The Star Malaysia - Star2
Clean water in and out
Pristine river water helps breed fish, which in turn fertilises plants, which then clean the water in a virtuous loop.
THE size of the project was smaller than we expected, but its significance was much larger.
After a short uphill trek, we arrived at the 12th mile Orang Asli Settlement in Gombak, Selangor (along the old road to Genting Highlands).
Next to a house belonging to Raman Bahtuin, 46, were four huge plastic water tanks rearing fish such as tilapia (freshwater cichlid) and puyu (climbing perch).
Stacked above the tanks were trays containing water spinach plants. And the water itself was pristine stuff channelled down naturally from the Gombak River.
We were looking at an aquaponics system set up by students from the Aquatic Science Students Association at UCSI University.
The association is one of six grantees – consisting community groups and universities in Malaysia – who received a total of RM30,000 to implement river care projects under the third cycle of the National River Care Fund (NRCF).
The UCSI students, who received a RM5,000 grant, set up an aquaponics system at the orang asli settlement – which has a population of about 3,000 – to promote sustainable management of the river and boost the livelihood of the community there.
“The students wanted to to give back to the community. The project also created awareness on river protection among them,” said UCSI aquatic science head of programme Dr Teo Swee Sen.
“The orang asli aquaponics system is an ideal example because it involves teaching the indigenous community about utilising the river in their settlement,” said Dr K Kalithasan, project manager of NRCF and coordinator of the River Care Programme at GEC, during the site visit. “With it, they can produce their own food and potentially earn additional income using green and sustainable methods.”
Two birds, one stone
He added that the project has also provided a platform for UCSI students to be empowered in actual problem-saving initiatives through community outreach.
“As we are nearing the end of the project cycle, the purpose of this visit is to see how successful the project is and how practical is it to be duplicated by other communities,” explained Kalithasan.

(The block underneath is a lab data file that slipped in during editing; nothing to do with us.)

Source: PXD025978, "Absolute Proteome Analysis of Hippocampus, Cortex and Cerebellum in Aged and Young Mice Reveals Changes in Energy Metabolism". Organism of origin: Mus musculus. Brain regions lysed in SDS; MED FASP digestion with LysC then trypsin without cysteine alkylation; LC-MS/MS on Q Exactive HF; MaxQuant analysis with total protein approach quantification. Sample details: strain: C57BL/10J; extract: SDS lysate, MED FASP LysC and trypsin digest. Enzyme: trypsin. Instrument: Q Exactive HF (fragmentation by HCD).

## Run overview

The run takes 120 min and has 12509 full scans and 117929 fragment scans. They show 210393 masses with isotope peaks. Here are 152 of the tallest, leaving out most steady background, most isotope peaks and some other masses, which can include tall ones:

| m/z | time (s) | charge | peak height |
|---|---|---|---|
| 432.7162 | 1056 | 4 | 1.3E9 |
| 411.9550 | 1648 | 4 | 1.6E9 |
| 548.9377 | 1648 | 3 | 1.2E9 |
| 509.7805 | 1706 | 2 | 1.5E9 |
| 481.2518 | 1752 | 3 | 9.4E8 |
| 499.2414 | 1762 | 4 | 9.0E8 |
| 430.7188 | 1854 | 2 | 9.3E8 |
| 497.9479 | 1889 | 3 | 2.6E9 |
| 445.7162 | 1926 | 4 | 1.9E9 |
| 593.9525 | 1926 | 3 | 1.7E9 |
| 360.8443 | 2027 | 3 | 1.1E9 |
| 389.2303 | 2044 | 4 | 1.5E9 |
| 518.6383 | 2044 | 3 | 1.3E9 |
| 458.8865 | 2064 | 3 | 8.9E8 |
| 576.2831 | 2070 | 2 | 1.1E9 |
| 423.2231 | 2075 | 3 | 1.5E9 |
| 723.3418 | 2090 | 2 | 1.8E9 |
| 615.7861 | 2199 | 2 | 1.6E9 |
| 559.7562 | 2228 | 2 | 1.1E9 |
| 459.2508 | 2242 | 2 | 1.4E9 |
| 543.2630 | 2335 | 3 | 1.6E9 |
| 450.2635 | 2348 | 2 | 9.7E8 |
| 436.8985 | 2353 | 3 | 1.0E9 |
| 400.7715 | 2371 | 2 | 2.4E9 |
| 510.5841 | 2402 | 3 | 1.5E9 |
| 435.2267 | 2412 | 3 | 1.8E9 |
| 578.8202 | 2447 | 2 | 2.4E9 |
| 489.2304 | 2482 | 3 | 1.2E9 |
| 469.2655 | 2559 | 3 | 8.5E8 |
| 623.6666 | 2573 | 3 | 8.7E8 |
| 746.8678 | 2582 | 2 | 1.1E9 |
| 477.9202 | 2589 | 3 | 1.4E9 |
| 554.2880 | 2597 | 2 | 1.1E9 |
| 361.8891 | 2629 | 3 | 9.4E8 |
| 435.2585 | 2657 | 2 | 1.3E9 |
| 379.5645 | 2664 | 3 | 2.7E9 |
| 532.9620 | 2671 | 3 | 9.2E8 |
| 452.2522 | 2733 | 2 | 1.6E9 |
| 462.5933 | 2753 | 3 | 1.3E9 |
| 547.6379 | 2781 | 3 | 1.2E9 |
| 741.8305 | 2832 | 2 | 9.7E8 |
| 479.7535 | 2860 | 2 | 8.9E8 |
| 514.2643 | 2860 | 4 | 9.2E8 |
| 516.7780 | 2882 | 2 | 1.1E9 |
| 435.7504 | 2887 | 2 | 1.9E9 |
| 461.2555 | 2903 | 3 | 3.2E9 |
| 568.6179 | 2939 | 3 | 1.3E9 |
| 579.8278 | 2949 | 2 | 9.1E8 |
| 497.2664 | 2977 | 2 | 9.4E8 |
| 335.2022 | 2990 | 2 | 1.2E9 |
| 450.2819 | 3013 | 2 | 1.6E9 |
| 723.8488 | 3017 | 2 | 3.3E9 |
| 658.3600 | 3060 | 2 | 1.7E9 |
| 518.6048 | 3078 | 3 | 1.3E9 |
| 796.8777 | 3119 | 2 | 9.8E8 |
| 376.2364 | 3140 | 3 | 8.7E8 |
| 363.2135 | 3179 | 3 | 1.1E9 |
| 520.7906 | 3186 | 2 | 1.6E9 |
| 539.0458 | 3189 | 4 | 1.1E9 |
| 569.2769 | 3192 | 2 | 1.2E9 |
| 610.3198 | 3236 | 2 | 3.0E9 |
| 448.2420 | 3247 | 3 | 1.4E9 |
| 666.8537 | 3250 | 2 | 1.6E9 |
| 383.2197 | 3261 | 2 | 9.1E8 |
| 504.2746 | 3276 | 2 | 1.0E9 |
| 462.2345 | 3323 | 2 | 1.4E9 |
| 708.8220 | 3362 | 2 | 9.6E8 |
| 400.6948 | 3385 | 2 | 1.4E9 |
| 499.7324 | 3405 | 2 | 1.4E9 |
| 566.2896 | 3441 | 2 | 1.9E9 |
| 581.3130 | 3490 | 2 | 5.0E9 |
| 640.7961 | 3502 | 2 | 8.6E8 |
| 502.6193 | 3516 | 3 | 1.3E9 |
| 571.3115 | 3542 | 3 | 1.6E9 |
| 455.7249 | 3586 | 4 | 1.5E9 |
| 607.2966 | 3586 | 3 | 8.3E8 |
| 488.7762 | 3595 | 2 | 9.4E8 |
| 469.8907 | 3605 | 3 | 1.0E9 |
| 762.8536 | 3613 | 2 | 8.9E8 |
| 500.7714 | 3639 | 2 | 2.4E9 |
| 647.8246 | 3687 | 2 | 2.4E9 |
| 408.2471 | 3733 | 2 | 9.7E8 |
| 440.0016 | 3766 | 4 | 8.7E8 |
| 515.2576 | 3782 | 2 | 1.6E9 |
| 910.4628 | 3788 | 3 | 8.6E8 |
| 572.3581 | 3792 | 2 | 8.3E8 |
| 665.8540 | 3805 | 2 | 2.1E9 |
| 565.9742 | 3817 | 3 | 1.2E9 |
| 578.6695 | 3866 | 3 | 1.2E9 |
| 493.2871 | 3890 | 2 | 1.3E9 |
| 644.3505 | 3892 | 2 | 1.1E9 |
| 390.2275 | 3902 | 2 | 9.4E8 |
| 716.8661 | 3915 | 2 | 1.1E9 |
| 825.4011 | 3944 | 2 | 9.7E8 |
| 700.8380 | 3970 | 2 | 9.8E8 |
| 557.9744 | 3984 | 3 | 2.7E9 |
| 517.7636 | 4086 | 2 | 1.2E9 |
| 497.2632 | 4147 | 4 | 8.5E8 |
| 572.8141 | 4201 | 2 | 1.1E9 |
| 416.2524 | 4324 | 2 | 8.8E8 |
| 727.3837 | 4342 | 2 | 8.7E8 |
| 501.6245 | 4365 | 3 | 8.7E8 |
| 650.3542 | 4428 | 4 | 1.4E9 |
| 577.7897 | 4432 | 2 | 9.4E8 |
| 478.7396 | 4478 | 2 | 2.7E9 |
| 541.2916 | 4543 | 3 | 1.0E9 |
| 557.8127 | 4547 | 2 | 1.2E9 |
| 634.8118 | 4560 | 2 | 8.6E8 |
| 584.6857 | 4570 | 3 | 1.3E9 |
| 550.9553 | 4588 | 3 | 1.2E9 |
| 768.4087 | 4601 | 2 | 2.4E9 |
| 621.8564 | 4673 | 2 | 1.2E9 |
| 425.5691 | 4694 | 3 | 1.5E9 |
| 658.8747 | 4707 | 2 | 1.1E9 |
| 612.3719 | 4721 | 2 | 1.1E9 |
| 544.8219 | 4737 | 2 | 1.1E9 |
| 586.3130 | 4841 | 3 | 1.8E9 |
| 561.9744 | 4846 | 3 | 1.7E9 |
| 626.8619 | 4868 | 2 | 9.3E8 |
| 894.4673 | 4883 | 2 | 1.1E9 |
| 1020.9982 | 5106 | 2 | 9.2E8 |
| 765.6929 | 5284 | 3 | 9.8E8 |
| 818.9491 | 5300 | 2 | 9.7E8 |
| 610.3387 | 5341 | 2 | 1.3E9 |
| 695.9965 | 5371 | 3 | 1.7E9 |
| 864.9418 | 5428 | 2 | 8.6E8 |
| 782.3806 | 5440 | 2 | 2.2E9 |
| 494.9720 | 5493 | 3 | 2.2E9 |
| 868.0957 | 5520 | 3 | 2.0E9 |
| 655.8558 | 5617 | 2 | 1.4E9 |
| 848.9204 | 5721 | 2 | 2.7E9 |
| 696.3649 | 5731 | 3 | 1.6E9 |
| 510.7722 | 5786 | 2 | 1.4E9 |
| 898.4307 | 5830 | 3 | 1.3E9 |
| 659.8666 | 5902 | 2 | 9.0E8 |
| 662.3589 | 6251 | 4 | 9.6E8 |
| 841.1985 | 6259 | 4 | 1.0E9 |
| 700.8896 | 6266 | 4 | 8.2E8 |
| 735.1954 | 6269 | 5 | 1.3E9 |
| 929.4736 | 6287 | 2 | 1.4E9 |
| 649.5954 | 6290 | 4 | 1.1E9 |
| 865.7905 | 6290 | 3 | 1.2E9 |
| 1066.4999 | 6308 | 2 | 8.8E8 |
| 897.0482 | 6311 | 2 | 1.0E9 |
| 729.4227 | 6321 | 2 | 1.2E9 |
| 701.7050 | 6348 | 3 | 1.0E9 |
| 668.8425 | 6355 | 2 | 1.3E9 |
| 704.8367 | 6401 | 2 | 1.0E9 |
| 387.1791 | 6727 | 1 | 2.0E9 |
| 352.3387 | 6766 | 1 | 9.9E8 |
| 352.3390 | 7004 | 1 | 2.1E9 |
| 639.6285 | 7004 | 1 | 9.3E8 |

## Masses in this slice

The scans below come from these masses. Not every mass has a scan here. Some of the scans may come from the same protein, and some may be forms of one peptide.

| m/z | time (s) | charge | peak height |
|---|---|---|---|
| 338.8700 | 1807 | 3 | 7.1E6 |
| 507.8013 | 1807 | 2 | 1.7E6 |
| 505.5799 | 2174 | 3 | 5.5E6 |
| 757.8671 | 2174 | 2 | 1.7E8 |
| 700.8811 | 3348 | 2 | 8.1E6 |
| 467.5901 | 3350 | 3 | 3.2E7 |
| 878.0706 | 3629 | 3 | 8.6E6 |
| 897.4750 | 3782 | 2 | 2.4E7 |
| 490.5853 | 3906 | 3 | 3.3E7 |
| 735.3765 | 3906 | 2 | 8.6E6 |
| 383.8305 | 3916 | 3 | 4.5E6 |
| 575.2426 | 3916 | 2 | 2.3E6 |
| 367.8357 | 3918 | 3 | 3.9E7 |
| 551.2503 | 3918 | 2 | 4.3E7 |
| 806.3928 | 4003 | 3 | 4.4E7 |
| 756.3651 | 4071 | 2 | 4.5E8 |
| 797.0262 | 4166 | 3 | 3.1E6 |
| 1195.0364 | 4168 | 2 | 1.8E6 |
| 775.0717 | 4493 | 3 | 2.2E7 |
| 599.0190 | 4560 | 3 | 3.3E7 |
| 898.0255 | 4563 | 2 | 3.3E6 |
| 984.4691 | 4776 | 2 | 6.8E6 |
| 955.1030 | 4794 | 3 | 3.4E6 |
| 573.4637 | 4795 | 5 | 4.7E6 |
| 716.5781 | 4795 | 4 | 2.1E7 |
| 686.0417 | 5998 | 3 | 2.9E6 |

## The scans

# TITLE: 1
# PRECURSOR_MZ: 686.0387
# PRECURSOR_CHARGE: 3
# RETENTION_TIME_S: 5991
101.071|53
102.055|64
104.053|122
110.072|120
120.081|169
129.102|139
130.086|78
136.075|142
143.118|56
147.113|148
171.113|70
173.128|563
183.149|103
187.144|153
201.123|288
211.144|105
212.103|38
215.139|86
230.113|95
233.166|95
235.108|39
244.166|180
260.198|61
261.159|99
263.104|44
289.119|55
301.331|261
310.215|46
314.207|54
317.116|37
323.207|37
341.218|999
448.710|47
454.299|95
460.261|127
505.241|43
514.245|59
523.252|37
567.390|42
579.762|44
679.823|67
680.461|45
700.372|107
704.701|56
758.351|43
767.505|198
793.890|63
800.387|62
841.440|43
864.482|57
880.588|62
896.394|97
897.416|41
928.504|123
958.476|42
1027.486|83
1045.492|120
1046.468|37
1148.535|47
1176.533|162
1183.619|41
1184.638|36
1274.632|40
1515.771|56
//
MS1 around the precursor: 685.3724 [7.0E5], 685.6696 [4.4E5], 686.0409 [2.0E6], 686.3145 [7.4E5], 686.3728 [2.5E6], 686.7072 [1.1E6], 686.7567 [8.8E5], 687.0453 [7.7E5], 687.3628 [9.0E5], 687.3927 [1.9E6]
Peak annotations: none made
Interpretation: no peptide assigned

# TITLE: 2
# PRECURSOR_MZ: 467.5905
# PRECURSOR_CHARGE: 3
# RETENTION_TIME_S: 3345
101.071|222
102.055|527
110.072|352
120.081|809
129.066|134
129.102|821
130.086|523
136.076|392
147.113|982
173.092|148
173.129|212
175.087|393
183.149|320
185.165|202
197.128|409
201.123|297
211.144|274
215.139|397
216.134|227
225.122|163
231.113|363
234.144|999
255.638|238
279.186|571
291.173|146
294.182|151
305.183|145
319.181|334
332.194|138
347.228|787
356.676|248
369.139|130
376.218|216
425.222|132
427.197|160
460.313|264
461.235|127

Initiated by the Global Environment Centre, the NCRF was first established in 2015 and aims to support efforts made by interested groups to care for rivers, particularly to protect and enhance river ecosystems.
To date, it has given out 19 community grants totalling RM106,000 benefiting 26 recipients consisting community groups, education institutions and other interest groups.
Aquaponics is a system that combines aquaculture (raising fish) and hydroponics (growing of plants without soil). The system integrates fish and plants together to provide organic food for the plants, which then naturally filter the water for the fish. So fish and plants complement each other – just like in nature.
The students first started working on the project in February by doing water quality tests along different parts of the Gombak River. They found that there was not much pollution in the water and that nitrate and phosphorus levels were high, making the water suitable for plants and fish.
“Prior to this project, we found that the orang asli were getting their fish and vegetables from the market far away. So we thought of setting up the aquaponic system to bring the source of food nearer to them,” said student advisor Jason Lim.
The river water used in the system is channelled directly from a river point located about 2km upstream via gravity flow – this means that it flows down naturally with-